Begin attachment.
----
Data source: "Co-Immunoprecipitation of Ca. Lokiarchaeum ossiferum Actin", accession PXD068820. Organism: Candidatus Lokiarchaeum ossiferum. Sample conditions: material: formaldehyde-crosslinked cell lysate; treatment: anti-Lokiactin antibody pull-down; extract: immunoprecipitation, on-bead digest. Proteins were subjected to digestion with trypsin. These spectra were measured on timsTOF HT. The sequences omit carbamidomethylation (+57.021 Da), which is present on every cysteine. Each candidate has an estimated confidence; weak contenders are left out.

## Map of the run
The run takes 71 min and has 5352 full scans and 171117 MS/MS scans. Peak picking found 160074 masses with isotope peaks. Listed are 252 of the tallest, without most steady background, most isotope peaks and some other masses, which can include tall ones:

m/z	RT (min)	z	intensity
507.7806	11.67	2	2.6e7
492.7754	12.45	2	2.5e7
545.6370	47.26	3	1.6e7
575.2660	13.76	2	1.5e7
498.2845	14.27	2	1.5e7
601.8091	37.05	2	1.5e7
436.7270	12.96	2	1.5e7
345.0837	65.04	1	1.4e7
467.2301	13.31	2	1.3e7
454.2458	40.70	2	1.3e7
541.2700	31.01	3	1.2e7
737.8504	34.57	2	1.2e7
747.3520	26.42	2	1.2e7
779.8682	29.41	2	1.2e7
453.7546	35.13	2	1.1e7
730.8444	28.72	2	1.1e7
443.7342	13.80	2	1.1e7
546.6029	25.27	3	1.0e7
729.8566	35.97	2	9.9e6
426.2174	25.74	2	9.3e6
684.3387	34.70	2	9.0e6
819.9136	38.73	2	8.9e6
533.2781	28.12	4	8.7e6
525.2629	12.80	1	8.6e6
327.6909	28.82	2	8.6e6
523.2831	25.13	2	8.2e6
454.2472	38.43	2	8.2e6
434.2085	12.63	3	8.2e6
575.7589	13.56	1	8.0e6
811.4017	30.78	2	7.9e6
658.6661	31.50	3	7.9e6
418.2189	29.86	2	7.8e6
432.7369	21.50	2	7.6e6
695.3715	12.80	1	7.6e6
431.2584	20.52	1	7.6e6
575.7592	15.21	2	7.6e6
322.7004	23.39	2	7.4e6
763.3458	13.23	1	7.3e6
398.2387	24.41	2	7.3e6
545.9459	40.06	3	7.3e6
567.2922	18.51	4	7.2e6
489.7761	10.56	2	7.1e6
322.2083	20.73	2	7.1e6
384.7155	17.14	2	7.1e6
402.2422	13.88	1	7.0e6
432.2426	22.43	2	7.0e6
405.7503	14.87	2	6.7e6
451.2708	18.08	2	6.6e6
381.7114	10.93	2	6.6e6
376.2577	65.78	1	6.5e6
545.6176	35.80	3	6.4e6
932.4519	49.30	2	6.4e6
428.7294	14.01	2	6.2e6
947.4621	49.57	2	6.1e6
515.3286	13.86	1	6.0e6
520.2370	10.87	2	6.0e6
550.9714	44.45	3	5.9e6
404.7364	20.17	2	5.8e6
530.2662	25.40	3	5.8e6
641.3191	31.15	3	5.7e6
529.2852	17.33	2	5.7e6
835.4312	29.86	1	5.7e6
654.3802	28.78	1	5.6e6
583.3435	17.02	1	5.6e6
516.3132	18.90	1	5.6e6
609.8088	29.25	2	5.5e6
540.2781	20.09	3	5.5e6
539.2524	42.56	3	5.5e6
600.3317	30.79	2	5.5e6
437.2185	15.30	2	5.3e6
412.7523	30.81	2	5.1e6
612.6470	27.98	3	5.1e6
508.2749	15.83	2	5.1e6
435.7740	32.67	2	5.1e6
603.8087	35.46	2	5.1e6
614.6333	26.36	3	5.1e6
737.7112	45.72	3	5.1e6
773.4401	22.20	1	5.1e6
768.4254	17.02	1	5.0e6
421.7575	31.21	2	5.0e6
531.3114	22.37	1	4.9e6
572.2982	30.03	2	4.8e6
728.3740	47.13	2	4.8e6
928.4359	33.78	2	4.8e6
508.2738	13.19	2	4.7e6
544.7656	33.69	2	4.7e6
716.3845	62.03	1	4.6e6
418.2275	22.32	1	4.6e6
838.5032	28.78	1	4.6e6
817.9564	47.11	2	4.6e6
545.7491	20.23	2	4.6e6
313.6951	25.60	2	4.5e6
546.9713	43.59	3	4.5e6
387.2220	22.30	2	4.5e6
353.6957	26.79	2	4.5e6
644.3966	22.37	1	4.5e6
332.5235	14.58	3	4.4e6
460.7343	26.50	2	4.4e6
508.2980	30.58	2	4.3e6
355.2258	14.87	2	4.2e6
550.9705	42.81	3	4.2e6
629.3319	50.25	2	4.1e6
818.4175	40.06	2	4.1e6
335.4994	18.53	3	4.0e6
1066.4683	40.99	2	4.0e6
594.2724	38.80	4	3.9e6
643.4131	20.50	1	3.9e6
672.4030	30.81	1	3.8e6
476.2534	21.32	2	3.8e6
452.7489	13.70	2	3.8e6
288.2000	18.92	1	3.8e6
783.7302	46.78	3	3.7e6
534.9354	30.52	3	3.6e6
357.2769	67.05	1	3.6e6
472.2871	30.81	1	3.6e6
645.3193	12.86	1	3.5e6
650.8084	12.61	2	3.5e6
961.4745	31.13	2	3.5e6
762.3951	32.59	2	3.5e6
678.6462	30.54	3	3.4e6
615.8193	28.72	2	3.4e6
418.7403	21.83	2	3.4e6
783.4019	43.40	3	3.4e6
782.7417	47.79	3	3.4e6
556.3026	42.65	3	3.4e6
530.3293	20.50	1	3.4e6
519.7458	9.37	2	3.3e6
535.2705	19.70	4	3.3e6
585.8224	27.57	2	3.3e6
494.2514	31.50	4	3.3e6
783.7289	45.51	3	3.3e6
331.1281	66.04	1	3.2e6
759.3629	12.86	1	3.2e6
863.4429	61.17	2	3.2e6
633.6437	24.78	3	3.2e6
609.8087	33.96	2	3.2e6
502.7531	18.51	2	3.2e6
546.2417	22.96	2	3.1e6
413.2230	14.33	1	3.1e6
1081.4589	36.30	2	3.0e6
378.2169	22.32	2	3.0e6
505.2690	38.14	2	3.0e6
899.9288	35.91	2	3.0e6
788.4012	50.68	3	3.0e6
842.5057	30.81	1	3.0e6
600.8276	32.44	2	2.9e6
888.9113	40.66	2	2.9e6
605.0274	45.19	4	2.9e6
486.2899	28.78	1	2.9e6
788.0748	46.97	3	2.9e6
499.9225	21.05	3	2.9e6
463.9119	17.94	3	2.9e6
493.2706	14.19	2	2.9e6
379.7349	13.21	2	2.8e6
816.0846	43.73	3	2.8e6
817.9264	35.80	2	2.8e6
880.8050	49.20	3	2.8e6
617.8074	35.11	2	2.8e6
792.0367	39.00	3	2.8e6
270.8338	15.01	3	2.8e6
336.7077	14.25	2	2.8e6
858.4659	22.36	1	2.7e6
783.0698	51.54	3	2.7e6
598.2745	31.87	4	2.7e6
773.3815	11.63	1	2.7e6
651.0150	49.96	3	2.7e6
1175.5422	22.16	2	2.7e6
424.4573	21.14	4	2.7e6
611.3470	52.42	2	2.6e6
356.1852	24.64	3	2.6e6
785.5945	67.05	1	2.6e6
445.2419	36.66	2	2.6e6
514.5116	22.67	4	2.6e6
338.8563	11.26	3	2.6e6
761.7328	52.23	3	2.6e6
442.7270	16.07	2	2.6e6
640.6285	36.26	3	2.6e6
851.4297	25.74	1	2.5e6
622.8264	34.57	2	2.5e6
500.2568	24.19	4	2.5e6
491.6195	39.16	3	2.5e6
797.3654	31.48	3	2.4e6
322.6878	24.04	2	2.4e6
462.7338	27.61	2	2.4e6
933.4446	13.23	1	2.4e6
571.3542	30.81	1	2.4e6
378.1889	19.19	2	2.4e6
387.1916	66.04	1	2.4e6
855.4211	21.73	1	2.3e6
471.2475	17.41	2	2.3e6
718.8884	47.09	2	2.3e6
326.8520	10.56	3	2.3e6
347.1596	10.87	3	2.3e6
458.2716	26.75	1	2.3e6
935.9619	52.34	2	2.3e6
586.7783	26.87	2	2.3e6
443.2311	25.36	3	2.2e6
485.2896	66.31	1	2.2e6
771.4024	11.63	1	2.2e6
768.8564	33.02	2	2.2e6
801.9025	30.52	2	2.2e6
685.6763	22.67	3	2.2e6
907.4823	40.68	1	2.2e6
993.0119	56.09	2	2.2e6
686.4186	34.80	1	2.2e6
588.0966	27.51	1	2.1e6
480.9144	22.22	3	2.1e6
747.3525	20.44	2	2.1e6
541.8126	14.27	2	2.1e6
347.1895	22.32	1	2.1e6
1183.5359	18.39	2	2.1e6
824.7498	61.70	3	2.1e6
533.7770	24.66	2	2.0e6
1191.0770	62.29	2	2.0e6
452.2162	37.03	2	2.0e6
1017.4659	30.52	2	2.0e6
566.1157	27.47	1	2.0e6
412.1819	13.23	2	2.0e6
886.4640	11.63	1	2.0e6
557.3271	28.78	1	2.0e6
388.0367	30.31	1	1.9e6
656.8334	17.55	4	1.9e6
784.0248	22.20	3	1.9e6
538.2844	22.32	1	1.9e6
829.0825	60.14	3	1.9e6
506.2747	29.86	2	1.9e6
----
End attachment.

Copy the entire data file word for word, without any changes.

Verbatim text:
Data source: "Co-Immunoprecipitation of Ca. Lokiarchaeum ossiferum Actin", accession PXD068820. Organism: Candidatus Lokiarchaeum ossiferum. Sample conditions: material: formaldehyde-crosslinked cell lysate; treatment: anti-Lokiactin antibody pull-down; extract: immunoprecipitation, on-bead digest. Proteins were subjected to digestion with trypsin. These spectra were measured on timsTOF HT. The sequences omit carbamidomethylation (+57.021 Da), which is present on every cysteine. Each candidate has an estimated confidence; weak contenders are left out.

## Map of the run
The run takes 71 min and has 5352 full scans and 171117 MS/MS scans. Peak picking found 160074 masses with isotope peaks. Listed are 252 of the tallest, without most steady background, most isotope peaks and some other masses, which can include tall ones:

m/z	RT (min)	z	intensity
507.7806	11.67	2	2.6e7
492.7754	12.45	2	2.5e7
545.6370	47.26	3	1.6e7
575.2660	13.76	2	1.5e7
498.2845	14.27	2	1.5e7
601.8091	37.05	2	1.5e7
436.7270	12.96	2	1.5e7
345.0837	65.04	1	1.4e7
467.2301	13.31	2	1.3e7
454.2458	40.70	2	1.3e7
541.2700	31.01	3	1.2e7
737.8504	34.57	2	1.2e7
747.3520	26.42	2	1.2e7
779.8682	29.41	2	1.2e7
453.7546	35.13	2	1.1e7
730.8444	28.72	2	1.1e7
443.7342	13.80	2	1.1e7
546.6029	25.27	3	1.0e7
729.8566	35.97	2	9.9e6
426.2174	25.74	2	9.3e6
684.3387	34.70	2	9.0e6
819.9136	38.73	2	8.9e6
533.2781	28.12	4	8.7e6
525.2629	12.80	1	8.6e6
327.6909	28.82	2	8.6e6
523.2831	25.13	2	8.2e6
454.2472	38.43	2	8.2e6
434.2085	12.63	3	8.2e6
575.7589	13.56	1	8.0e6
811.4017	30.78	2	7.9e6
658.6661	31.50	3	7.9e6
418.2189	29.86	2	7.8e6
432.7369	21.50	2	7.6e6
695.3715	12.80	1	7.6e6
431.2584	20.52	1	7.6e6
575.7592	15.21	2	7.6e6
322.7004	23.39	2	7.4e6
763.3458	13.23	1	7.3e6
398.2387	24.41	2	7.3e6
545.9459	40.06	3	7.3e6
567.2922	18.51	4	7.2e6
489.7761	10.56	2	7.1e6
322.2083	20.73	2	7.1e6
384.7155	17.14	2	7.1e6
402.2422	13.88	1	7.0e6
432.2426	22.43	2	7.0e6
405.7503	14.87	2	6.7e6
451.2708	18.08	2	6.6e6
381.7114	10.93	2	6.6e6
376.2577	65.78	1	6.5e6
545.6176	35.80	3	6.4e6
932.4519	49.30	2	6.4e6
428.7294	14.01	2	6.2e6
947.4621	49.57	2	6.1e6
515.3286	13.86	1	6.0e6
520.2370	10.87	2	6.0e6
550.9714	44.45	3	5.9e6
404.7364	20.17	2	5.8e6
530.2662	25.40	3	5.8e6
641.3191	31.15	3	5.7e6
529.2852	17.33	2	5.7e6
835.4312	29.86	1	5.7e6
654.3802	28.78	1	5.6e6
583.3435	17.02	1	5.6e6
516.3132	18.90	1	5.6e6
609.8088	29.25	2	5.5e6
540.2781	20.09	3	5.5e6
539.2524	42.56	3	5.5e6
600.3317	30.79	2	5.5e6
437.2185	15.30	2	5.3e6
412.7523	30.81	2	5.1e6
612.6470	27.98	3	5.1e6
508.2749	15.83	2	5.1e6
435.7740	32.67	2	5.1e6
603.8087	35.46	2	5.1e6
614.6333	26.36	3	5.1e6
737.7112	45.72	3	5.1e6
773.4401	22.20	1	5.1e6
768.4254	17.02	1	5.0e6
421.7575	31.21	2	5.0e6
531.3114	22.37	1	4.9e6
572.2982	30.03	2	4.8e6
728.3740	47.13	2	4.8e6
928.4359	33.78	2	4.8e6
508.2738	13.19	2	4.7e6
544.7656	33.69	2	4.7e6
716.3845	62.03	1	4.6e6
418.2275	22.32	1	4.6e6
838.5032	28.78	1	4.6e6
817.9564	47.11	2	4.6e6
545.7491	20.23	2	4.6e6
313.6951	25.60	2	4.5e6
546.9713	43.59	3	4.5e6
387.2220	22.30	2	4.5e6
353.6957	26.79	2	4.5e6
644.3966	22.37	1	4.5e6
332.5235	14.58	3	4.4e6
460.7343	26.50	2	4.4e6
508.2980	30.58	2	4.3e6
355.2258	14.87	2	4.2e6
550.9705	42.81	3	4.2e6
629.3319	50.25	2	4.1e6
818.4175	40.06	2	4.1e6
335.4994	18.53	3	4.0e6
1066.4683	40.99	2	4.0e6
594.2724	38.80	4	3.9e6
643.4131	20.50	1	3.9e6
672.4030	30.81	1	3.8e6
476.2534	21.32	2	3.8e6
452.7489	13.70	2	3.8e6
288.2000	18.92	1	3.8e6
783.7302	46.78	3	3.7e6
534.9354	30.52	3	3.6e6
357.2769	67.05	1	3.6e6
472.2871	30.81	1	3.6e6
645.3193	12.86	1	3.5e6
650.8084	12.61	2	3.5e6
961.4745	31.13	2	3.5e6
762.3951	32.59	2	3.5e6
678.6462	30.54	3	3.4e6
615.8193	28.72	2	3.4e6
418.7403	21.83	2	3.4e6
783.4019	43.40	3	3.4e6
782.7417	47.79	3	3.4e6
556.3026	42.65	3	3.4e6
530.3293	20.50	1	3.4e6
519.7458	9.37	2	3.3e6
535.2705	19.70	4	3.3e6
585.8224	27.57	2	3.3e6
494.2514	31.50	4	3.3e6
783.7289	45.51	3	3.3e6
331.1281	66.04	1	3.2e6
759.3629	12.86	1	3.2e6
863.4429	61.17	2	3.2e6
633.6437	24.78	3	3.2e6
609.8087	33.96	2	3.2e6
502.7531	18.51	2	3.2e6
546.2417	22.96	2	3.1e6
413.2230	14.33	1	3.1e6
1081.4589	36.30	2	3.0e6
378.2169	22.32	2	3.0e6
505.2690	38.14	2	3.0e6
899.9288	35.91	2	3.0e6
788.4012	50.68	3	3.0e6
842.5057	30.81	1	3.0e6
600.8276	32.44	2	2.9e6
888.9113	40.66	2	2.9e6
605.0274	45.19	4	2.9e6
486.2899	28.78	1	2.9e6
788.0748	46.97	3	2.9e6
499.9225	21.05	3	2.9e6
463.9119	17.94	3	2.9e6
493.2706	14.19	2	2.9e6
379.7349	13.21	2	2.8e6
816.0846	43.73	3	2.8e6
817.9264	35.80	2	2.8e6
880.8050	49.20	3	2.8e6
617.8074	35.11	2	2.8e6
792.0367	39.00	3	2.8e6
270.8338	15.01	3	2.8e6
336.7077	14.25	2	2.8e6
858.4659	22.36	1	2.7e6
783.0698	51.54	3	2.7e6
598.2745	31.87	4	2.7e6
773.3815	11.63	1	2.7e6
651.0150	49.96	3	2.7e6
1175.5422	22.16	2	2.7e6
424.4573	21.14	4	2.7e6
611.3470	52.42	2	2.6e6
356.1852	24.64	3	2.6e6
785.5945	67.05	1	2.6e6
445.2419	36.66	2	2.6e6
514.5116	22.67	4	2.6e6
338.8563	11.26	3	2.6e6
761.7328	52.23	3	2.6e6
442.7270	16.07	2	2.6e6
640.6285	36.26	3	2.6e6
851.4297	25.74	1	2.5e6
622.8264	34.57	2	2.5e6
500.2568	24.19	4	2.5e6
491.6195	39.16	3	2.5e6
797.3654	31.48	3	2.4e6
322.6878	24.04	2	2.4e6
462.7338	27.61	2	2.4e6
933.4446	13.23	1	2.4e6
571.3542	30.81	1	2.4e6
378.1889	19.19	2	2.4e6
387.1916	66.04	1	2.4e6
855.4211	21.73	1	2.3e6
471.2475	17.41	2	2.3e6
718.8884	47.09	2	2.3e6
326.8520	10.56	3	2.3e6
347.1596	10.87	3	2.3e6
458.2716	26.75	1	2.3e6
935.9619	52.34	2	2.3e6
586.7783	26.87	2	2.3e6
443.2311	25.36	3	2.2e6
485.2896	66.31	1	2.2e6
771.4024	11.63	1	2.2e6
768.8564	33.02	2	2.2e6
801.9025	30.52	2	2.2e6
685.6763	22.67	3	2.2e6
907.4823	40.68	1	2.2e6
993.0119	56.09	2	2.2e6
686.4186	34.80	1	2.2e6
588.0966	27.51	1	2.1e6
480.9144	22.22	3	2.1e6
747.3525	20.44	2	2.1e6
541.8126	14.27	2	2.1e6
347.1895	22.32	1	2.1e6
1183.5359	18.39	2	2.1e6
824.7498	61.70	3	2.1e6
533.7770	24.66	2	2.0e6
1191.0770	62.29	2	2.0e6
452.2162	37.03	2	2.0e6
1017.4659	30.52	2	2.0e6
566.1157	27.47	1	2.0e6
412.1819	13.23	2	2.0e6
886.4640	11.63	1	2.0e6
557.3271	28.78	1	2.0e6
388.0367	30.31	1	1.9e6
656.8334	17.55	4	1.9e6
784.0248	22.20	3	1.9e6
538.2844	22.32	1	1.9e6
829.0825	60.14	3	1.9e6
506.2747	29.86	2	1.9e6